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I'm following Miranda's book on algebraic curves and Riemann surfaces. In the section where he talks about the automorphisms group of the complex tori he claims the following:

Let $L$ be a lattice in $\mathbb{C}^2$ of rank 2. Let $\gamma$ such that $\gamma L = L$. Then $\gamma$ is a root of unity. Now choose $\ell \in L$ a nonzero element of minimal length. If $\gamma \neq 1, -1$ then $\ell$ and $\gamma \ell$ generate the lattice $L$. It follows that $\gamma^2 \ell \in L$ and $\gamma$ is the root of a polynomial of degree at most 2.

Well, it is clear that $\gamma$ has to be a root of unity because it must map an element of minimal length to another one of the same length, otherwise we couldn't have $\gamma L = L$. It is also clear that $\gamma^n = 1$ for some $n$ because there is a finite amount of elements of minimal length. Now I see that $\ell$ and $\gamma \ell$ must be two nonzero elements of $L$ of minimal length linearly independent over $\mathbb{R}$. But I don't see any reason a priori for them to generate $L$. The rest of affirmations are clear. Any help would be greatly appreaciated.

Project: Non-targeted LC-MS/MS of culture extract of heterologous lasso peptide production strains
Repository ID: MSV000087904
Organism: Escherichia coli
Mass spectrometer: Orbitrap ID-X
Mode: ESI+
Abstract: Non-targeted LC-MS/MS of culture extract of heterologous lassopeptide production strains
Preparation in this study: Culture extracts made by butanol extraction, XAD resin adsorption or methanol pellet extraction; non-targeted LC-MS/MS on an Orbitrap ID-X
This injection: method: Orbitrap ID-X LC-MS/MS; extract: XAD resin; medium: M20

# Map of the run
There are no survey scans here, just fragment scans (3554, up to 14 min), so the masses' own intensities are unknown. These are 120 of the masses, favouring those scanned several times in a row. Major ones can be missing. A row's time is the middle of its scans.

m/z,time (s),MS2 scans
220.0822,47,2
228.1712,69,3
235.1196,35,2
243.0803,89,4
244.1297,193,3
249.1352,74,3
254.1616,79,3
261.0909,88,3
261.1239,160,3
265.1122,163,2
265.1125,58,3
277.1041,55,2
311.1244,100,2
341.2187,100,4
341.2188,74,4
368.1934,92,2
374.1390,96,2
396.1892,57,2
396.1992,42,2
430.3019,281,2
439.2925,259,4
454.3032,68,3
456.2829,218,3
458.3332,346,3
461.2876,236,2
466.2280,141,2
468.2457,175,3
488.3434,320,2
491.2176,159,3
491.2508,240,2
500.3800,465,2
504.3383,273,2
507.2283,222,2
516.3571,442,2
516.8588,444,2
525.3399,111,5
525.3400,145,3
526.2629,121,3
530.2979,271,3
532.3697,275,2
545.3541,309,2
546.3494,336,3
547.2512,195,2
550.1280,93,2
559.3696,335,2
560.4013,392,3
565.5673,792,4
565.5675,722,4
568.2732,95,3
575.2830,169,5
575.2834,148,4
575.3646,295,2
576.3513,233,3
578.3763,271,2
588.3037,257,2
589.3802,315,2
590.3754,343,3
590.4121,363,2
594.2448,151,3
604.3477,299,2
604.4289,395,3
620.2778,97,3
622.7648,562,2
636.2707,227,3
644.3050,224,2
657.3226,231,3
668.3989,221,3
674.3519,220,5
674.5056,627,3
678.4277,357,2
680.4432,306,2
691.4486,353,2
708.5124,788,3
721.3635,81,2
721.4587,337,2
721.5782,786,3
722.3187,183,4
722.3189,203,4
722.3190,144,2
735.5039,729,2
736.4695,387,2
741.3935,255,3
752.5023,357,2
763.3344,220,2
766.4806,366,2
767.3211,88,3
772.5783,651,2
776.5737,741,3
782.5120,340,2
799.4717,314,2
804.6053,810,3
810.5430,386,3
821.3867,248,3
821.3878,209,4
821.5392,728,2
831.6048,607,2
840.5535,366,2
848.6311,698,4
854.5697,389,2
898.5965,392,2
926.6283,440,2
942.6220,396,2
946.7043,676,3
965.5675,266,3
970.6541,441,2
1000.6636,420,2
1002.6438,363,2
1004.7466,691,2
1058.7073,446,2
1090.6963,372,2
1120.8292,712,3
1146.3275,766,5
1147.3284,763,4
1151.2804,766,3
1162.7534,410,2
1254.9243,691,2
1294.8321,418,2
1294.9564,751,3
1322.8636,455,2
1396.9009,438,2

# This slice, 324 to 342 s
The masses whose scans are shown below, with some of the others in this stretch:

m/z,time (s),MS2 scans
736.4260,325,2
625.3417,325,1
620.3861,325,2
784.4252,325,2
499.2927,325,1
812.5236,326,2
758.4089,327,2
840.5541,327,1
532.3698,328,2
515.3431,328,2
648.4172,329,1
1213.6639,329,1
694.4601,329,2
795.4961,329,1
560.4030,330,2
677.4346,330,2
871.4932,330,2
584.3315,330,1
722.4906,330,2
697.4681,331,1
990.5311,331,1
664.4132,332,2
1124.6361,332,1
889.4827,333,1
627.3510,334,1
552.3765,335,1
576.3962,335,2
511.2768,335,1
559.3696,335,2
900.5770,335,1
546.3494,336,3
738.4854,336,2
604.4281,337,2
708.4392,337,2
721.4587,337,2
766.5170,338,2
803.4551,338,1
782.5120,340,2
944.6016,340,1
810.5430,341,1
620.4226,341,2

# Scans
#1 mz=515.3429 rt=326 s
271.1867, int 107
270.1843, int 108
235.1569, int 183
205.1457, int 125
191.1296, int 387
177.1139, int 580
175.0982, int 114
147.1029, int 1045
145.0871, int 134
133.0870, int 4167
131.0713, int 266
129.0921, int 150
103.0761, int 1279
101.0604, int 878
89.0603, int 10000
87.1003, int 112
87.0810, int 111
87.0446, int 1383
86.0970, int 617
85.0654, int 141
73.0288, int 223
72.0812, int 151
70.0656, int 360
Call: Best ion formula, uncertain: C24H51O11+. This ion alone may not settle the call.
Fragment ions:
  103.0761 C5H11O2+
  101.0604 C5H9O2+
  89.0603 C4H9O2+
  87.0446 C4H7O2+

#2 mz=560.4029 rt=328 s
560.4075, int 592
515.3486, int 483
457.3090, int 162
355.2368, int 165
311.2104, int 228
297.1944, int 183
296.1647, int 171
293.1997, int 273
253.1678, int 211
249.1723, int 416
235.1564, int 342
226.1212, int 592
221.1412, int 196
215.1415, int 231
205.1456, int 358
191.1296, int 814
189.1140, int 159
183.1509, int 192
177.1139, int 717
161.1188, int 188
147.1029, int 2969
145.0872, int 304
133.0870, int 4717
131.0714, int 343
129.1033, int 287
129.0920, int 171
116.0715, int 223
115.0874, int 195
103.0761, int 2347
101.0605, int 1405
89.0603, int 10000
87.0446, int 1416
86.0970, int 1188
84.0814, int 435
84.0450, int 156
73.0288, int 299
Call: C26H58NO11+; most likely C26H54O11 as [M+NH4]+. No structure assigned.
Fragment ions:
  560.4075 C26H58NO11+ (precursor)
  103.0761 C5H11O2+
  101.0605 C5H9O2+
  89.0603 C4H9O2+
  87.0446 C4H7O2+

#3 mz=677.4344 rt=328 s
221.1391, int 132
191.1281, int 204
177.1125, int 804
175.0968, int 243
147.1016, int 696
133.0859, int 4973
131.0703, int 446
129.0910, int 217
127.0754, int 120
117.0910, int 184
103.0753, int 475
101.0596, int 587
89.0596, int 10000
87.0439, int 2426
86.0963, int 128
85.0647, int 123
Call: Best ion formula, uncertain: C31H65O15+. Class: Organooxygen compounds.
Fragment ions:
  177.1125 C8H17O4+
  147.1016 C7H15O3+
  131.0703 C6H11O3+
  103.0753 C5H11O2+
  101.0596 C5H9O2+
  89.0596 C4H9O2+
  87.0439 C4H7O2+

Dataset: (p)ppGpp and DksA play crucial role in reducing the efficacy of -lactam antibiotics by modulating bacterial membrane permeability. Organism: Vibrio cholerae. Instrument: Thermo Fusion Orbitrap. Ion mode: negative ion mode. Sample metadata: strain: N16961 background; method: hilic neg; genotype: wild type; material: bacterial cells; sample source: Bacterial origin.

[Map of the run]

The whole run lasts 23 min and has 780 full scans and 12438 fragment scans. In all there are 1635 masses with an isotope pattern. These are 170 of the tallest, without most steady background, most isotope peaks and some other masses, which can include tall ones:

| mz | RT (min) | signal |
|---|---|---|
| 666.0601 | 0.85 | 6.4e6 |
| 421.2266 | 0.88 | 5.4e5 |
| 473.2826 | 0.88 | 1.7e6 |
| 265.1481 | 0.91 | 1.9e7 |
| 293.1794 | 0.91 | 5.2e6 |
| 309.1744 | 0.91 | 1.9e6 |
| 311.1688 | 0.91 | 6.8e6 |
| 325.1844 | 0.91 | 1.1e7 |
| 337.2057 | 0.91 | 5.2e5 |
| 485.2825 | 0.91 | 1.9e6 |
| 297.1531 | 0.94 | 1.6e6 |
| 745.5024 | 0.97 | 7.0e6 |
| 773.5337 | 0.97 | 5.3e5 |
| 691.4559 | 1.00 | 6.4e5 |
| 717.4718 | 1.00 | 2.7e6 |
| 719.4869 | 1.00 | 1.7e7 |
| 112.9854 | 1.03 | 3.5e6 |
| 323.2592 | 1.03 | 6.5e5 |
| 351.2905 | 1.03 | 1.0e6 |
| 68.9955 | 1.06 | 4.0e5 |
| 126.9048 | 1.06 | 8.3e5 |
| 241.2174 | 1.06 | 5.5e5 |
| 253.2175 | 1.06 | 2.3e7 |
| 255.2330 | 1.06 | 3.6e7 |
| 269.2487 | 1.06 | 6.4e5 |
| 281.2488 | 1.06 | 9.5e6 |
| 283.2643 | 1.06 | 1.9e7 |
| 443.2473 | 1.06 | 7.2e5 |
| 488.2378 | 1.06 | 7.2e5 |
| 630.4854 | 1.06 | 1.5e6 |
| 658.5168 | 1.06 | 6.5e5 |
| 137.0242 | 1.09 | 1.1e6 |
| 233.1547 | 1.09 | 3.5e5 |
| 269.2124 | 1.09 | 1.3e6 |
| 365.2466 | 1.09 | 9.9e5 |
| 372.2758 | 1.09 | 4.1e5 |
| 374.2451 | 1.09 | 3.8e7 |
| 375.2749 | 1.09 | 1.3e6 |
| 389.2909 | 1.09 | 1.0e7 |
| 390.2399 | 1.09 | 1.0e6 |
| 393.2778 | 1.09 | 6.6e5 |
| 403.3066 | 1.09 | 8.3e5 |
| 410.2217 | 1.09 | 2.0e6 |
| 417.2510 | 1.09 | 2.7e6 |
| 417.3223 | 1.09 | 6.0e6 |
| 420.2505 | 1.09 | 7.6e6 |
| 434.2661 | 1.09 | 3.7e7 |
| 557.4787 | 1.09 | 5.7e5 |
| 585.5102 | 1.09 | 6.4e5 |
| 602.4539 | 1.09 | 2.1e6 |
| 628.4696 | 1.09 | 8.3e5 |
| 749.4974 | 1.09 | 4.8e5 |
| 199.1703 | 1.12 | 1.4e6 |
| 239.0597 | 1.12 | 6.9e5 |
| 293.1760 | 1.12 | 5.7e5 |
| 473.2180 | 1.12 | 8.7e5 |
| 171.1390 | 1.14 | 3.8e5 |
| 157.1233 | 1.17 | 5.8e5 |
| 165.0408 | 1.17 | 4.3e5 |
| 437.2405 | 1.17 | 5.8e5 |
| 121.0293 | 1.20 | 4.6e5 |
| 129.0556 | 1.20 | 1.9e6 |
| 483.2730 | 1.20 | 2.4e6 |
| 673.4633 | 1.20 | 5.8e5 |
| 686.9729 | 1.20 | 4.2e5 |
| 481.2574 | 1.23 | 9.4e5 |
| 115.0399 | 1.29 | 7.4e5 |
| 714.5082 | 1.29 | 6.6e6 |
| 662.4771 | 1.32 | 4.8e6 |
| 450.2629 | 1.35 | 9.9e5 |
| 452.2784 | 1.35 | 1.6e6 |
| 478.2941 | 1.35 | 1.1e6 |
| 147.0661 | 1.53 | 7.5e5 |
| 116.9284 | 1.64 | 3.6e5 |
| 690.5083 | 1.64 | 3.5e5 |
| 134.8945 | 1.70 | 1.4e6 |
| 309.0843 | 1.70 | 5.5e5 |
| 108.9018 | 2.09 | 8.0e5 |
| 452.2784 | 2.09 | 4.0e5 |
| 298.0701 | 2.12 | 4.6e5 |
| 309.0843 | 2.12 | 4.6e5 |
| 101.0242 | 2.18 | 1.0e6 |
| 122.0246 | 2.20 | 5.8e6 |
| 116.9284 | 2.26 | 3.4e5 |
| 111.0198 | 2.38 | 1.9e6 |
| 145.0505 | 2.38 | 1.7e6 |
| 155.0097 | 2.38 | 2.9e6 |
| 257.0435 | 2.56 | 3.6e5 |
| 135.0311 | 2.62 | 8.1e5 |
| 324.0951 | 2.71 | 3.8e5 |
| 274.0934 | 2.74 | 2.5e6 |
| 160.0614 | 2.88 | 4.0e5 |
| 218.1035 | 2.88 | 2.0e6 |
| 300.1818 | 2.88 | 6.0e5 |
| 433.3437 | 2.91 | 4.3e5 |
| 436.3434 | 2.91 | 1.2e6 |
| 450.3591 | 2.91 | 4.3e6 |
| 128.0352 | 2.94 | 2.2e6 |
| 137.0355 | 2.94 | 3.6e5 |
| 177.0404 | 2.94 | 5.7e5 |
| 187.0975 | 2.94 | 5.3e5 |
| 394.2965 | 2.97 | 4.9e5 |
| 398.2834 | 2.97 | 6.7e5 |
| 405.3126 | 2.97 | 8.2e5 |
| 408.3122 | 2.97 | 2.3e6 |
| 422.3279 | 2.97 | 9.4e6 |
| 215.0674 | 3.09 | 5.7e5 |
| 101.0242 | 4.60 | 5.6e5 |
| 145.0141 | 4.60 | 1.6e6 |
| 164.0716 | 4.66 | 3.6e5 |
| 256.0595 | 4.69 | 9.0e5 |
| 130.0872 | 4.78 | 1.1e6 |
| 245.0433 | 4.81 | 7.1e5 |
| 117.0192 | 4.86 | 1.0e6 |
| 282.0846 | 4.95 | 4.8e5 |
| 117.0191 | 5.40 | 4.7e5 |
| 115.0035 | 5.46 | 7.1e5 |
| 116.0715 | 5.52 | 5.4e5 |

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1 Answer 1

That $\gamma$ preserves length does not imply it's a root of unity, only that it has modulus $1$. When you establish $\gamma^n=1$, that's when you have established that $\gamma$ is a root of unity.

Now consider the sublattice $M$ of $L$ generated by $\ell$ and $\gamma\ell$. If it isn't all of $L$ then there's some other element $\ell'$ in $L$. Now $\ell'$ is contained in some rhombus of $M$, and its distance from (at least) one of the corners of this rhombus is less than the length of $\ell$. That gives rise to an element of $L$ of length less than that of $\ell$, contradiction.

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